7. The competence of the conference organizer (principal investigator) and the appropriateness of the host institution as evidenced by the quality of the proposal itself and the proposed local arrangements for housing, meals, etc.
A. Submission of Proposals
Full detailed information about submission of proposals is given in NSF Program Solicitation NSF 13-550 which can be found at http://www.nsf.gov/pubs/2013/nsf13550/nsf13550.htm. As with all proposals submitted to NSF, proposals must be prepared in strict adherence to the current NSF Grant Proposal Guide or the NSF Grants.gov Application Guide. The website listed above contains links to the current versions of these Guides and all the necessary electronic forms and instructions. The deadline for submission of proposals is April 29, 2016. Principal investigators will be notified as soon as possible (usually early October) as to the status of their proposals. Formal announcement of awards will be made in October or November of 2016.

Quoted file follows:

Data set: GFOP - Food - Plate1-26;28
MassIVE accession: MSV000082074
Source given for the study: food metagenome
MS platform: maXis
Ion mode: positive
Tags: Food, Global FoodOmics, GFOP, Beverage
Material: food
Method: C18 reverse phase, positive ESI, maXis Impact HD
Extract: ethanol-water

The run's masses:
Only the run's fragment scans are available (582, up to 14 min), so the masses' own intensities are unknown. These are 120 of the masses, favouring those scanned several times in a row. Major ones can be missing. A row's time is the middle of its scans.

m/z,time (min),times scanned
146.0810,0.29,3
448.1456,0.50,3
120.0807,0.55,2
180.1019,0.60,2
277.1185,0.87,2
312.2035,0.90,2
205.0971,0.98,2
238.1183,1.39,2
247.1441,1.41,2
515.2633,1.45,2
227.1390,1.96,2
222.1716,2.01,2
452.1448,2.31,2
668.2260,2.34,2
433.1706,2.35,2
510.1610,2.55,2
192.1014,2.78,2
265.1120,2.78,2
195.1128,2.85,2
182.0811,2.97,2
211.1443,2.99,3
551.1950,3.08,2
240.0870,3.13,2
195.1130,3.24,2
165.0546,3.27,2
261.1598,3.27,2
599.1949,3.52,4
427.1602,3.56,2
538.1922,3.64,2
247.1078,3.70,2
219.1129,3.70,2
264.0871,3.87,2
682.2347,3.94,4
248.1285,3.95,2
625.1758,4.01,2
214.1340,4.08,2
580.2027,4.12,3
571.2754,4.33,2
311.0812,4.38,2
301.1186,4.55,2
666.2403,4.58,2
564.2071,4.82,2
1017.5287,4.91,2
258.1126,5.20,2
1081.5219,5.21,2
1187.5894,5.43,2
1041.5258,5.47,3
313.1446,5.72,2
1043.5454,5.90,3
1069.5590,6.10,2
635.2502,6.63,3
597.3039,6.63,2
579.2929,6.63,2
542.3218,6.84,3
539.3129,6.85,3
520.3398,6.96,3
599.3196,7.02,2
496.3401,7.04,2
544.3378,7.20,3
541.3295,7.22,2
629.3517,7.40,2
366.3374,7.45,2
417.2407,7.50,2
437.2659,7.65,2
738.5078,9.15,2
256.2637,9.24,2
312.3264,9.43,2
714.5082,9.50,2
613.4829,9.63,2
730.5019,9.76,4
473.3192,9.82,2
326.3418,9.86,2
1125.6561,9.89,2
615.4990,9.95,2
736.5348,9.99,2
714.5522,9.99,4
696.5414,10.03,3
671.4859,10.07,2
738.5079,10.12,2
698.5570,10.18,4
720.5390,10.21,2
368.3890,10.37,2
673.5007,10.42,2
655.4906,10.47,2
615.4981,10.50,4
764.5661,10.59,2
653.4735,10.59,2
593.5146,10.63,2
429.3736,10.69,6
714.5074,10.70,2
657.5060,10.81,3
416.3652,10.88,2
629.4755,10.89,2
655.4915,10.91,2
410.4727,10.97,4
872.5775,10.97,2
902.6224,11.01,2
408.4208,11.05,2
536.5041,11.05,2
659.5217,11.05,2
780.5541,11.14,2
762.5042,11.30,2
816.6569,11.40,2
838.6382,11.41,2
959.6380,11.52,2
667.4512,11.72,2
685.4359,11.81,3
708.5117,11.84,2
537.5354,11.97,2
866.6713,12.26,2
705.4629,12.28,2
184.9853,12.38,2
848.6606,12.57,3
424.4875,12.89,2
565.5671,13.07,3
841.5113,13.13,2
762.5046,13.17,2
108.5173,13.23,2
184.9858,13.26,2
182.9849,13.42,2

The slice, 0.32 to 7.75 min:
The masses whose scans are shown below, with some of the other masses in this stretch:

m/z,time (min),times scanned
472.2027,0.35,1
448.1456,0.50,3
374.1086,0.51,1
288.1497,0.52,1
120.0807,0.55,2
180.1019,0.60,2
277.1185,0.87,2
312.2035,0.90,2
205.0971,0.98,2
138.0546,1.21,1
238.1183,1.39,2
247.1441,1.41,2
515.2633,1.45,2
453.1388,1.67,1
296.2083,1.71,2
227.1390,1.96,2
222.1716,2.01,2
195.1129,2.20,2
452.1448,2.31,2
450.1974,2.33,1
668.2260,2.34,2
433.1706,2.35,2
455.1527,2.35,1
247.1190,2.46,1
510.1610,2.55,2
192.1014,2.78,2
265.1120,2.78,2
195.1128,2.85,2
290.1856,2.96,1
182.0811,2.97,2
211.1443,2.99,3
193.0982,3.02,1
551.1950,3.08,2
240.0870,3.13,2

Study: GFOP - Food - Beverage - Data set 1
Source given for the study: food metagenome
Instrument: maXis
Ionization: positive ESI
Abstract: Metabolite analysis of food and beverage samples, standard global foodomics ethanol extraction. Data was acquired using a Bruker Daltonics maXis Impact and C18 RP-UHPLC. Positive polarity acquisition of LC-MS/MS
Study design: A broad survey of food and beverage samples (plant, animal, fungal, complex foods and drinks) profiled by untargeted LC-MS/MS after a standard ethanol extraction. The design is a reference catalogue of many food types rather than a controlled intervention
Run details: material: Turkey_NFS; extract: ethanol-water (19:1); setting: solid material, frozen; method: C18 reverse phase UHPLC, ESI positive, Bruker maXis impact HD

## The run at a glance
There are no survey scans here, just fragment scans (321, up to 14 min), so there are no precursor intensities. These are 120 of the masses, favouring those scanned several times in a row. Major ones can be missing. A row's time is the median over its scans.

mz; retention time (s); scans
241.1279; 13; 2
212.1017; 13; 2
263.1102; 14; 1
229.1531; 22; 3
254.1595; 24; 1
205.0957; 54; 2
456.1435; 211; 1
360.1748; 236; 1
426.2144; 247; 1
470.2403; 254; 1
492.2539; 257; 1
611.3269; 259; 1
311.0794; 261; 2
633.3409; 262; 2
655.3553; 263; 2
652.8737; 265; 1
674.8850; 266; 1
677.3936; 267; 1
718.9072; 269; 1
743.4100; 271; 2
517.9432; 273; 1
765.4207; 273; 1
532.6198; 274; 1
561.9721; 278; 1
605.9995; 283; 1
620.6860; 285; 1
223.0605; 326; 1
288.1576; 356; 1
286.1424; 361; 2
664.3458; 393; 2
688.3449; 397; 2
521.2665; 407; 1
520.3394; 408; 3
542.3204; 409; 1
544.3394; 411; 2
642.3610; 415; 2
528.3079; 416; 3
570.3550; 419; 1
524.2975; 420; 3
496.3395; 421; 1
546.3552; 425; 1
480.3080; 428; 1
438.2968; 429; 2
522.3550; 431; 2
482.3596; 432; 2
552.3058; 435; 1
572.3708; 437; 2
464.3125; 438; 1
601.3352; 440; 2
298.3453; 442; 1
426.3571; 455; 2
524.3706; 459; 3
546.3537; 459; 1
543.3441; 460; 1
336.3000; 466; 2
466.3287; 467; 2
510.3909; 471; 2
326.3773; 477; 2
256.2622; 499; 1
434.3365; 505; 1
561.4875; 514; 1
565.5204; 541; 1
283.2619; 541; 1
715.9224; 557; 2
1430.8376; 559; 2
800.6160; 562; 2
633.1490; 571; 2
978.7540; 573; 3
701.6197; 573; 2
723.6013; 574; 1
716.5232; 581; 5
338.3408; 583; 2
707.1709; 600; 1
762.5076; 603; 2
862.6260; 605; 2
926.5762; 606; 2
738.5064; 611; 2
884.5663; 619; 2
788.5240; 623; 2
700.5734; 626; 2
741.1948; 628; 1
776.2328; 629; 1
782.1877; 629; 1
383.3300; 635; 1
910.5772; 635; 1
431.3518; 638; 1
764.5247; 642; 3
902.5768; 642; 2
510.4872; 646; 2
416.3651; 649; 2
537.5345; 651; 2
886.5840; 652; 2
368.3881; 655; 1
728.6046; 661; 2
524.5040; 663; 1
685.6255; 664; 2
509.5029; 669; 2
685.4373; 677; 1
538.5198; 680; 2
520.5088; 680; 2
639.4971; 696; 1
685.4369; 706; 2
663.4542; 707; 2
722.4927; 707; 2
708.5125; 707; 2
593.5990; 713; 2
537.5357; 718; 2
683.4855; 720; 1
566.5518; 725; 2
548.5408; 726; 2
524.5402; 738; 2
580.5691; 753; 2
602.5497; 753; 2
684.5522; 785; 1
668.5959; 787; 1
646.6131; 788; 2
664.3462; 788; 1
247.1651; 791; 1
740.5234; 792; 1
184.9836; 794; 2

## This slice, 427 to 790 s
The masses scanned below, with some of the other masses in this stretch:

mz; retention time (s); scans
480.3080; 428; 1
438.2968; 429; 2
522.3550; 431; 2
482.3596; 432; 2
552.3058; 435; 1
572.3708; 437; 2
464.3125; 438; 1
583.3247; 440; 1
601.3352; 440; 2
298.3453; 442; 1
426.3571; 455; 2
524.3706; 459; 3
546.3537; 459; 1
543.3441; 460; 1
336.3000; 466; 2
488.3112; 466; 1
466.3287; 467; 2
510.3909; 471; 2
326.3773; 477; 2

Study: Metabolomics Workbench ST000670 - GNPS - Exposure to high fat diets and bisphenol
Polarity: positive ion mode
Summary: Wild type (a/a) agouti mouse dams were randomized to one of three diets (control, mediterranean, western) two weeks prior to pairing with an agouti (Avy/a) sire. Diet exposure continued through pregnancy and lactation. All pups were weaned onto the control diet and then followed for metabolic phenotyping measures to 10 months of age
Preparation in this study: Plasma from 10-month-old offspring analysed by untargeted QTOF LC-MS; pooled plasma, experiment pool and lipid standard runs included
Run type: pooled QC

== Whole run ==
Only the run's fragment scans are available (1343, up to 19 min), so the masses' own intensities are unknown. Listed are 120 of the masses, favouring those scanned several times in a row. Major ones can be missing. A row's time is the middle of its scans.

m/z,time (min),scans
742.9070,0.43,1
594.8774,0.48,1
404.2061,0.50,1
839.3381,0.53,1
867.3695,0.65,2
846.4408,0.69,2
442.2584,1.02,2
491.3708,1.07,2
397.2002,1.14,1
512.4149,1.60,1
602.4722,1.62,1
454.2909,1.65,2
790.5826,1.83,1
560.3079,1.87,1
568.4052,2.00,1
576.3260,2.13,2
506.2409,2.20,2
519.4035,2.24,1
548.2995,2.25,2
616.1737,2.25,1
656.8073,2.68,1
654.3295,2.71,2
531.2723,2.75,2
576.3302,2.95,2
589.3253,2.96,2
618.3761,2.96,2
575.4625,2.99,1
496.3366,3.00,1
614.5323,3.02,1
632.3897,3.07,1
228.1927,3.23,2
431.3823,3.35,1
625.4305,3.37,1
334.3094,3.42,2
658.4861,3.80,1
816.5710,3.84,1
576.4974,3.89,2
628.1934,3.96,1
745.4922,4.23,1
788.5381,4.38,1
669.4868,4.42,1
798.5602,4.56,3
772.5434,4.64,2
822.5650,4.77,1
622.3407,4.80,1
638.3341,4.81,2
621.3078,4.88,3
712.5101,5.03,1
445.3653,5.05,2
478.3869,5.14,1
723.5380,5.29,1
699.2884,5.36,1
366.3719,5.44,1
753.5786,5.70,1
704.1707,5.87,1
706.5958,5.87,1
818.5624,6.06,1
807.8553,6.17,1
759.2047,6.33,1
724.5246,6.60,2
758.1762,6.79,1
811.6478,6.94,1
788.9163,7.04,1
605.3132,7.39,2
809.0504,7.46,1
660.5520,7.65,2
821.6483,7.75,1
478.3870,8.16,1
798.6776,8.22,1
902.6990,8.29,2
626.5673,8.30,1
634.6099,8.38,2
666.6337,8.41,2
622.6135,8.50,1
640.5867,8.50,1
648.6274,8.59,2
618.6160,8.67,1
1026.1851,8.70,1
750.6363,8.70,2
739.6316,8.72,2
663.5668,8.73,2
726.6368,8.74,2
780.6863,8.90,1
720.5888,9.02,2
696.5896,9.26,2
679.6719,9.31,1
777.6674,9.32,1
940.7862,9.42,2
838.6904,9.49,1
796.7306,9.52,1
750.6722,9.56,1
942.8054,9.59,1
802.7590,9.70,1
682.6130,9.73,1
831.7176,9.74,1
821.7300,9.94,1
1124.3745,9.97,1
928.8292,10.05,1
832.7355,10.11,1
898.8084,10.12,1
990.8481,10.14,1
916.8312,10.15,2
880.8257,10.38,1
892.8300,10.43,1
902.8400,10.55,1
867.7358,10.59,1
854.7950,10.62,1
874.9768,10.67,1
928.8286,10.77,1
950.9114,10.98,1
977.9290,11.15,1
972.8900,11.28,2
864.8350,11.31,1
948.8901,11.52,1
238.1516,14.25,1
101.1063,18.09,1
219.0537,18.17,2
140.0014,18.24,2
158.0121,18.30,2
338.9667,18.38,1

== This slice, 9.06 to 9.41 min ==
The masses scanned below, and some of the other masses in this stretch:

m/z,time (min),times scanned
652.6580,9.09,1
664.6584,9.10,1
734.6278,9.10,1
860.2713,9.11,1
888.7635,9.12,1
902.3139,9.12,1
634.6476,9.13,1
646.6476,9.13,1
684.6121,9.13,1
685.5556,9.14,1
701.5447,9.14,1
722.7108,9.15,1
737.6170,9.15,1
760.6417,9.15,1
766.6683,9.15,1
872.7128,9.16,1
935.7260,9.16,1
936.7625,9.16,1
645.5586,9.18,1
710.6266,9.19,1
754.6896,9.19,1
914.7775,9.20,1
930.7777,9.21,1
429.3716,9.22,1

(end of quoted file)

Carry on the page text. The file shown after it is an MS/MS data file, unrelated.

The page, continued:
B. Project Description
The project description portion of the proposal presents most of the information that determines whether a grant will be awarded. The case for the importance of the subject of the conference and for the choice of lecturer must be made in the project description and should be written to be intelligible and convincing to a mathematician who may not be a specialist in the field of the conference. Proposals should be written to respond to the review criteria listed above. The project description must cover the following points: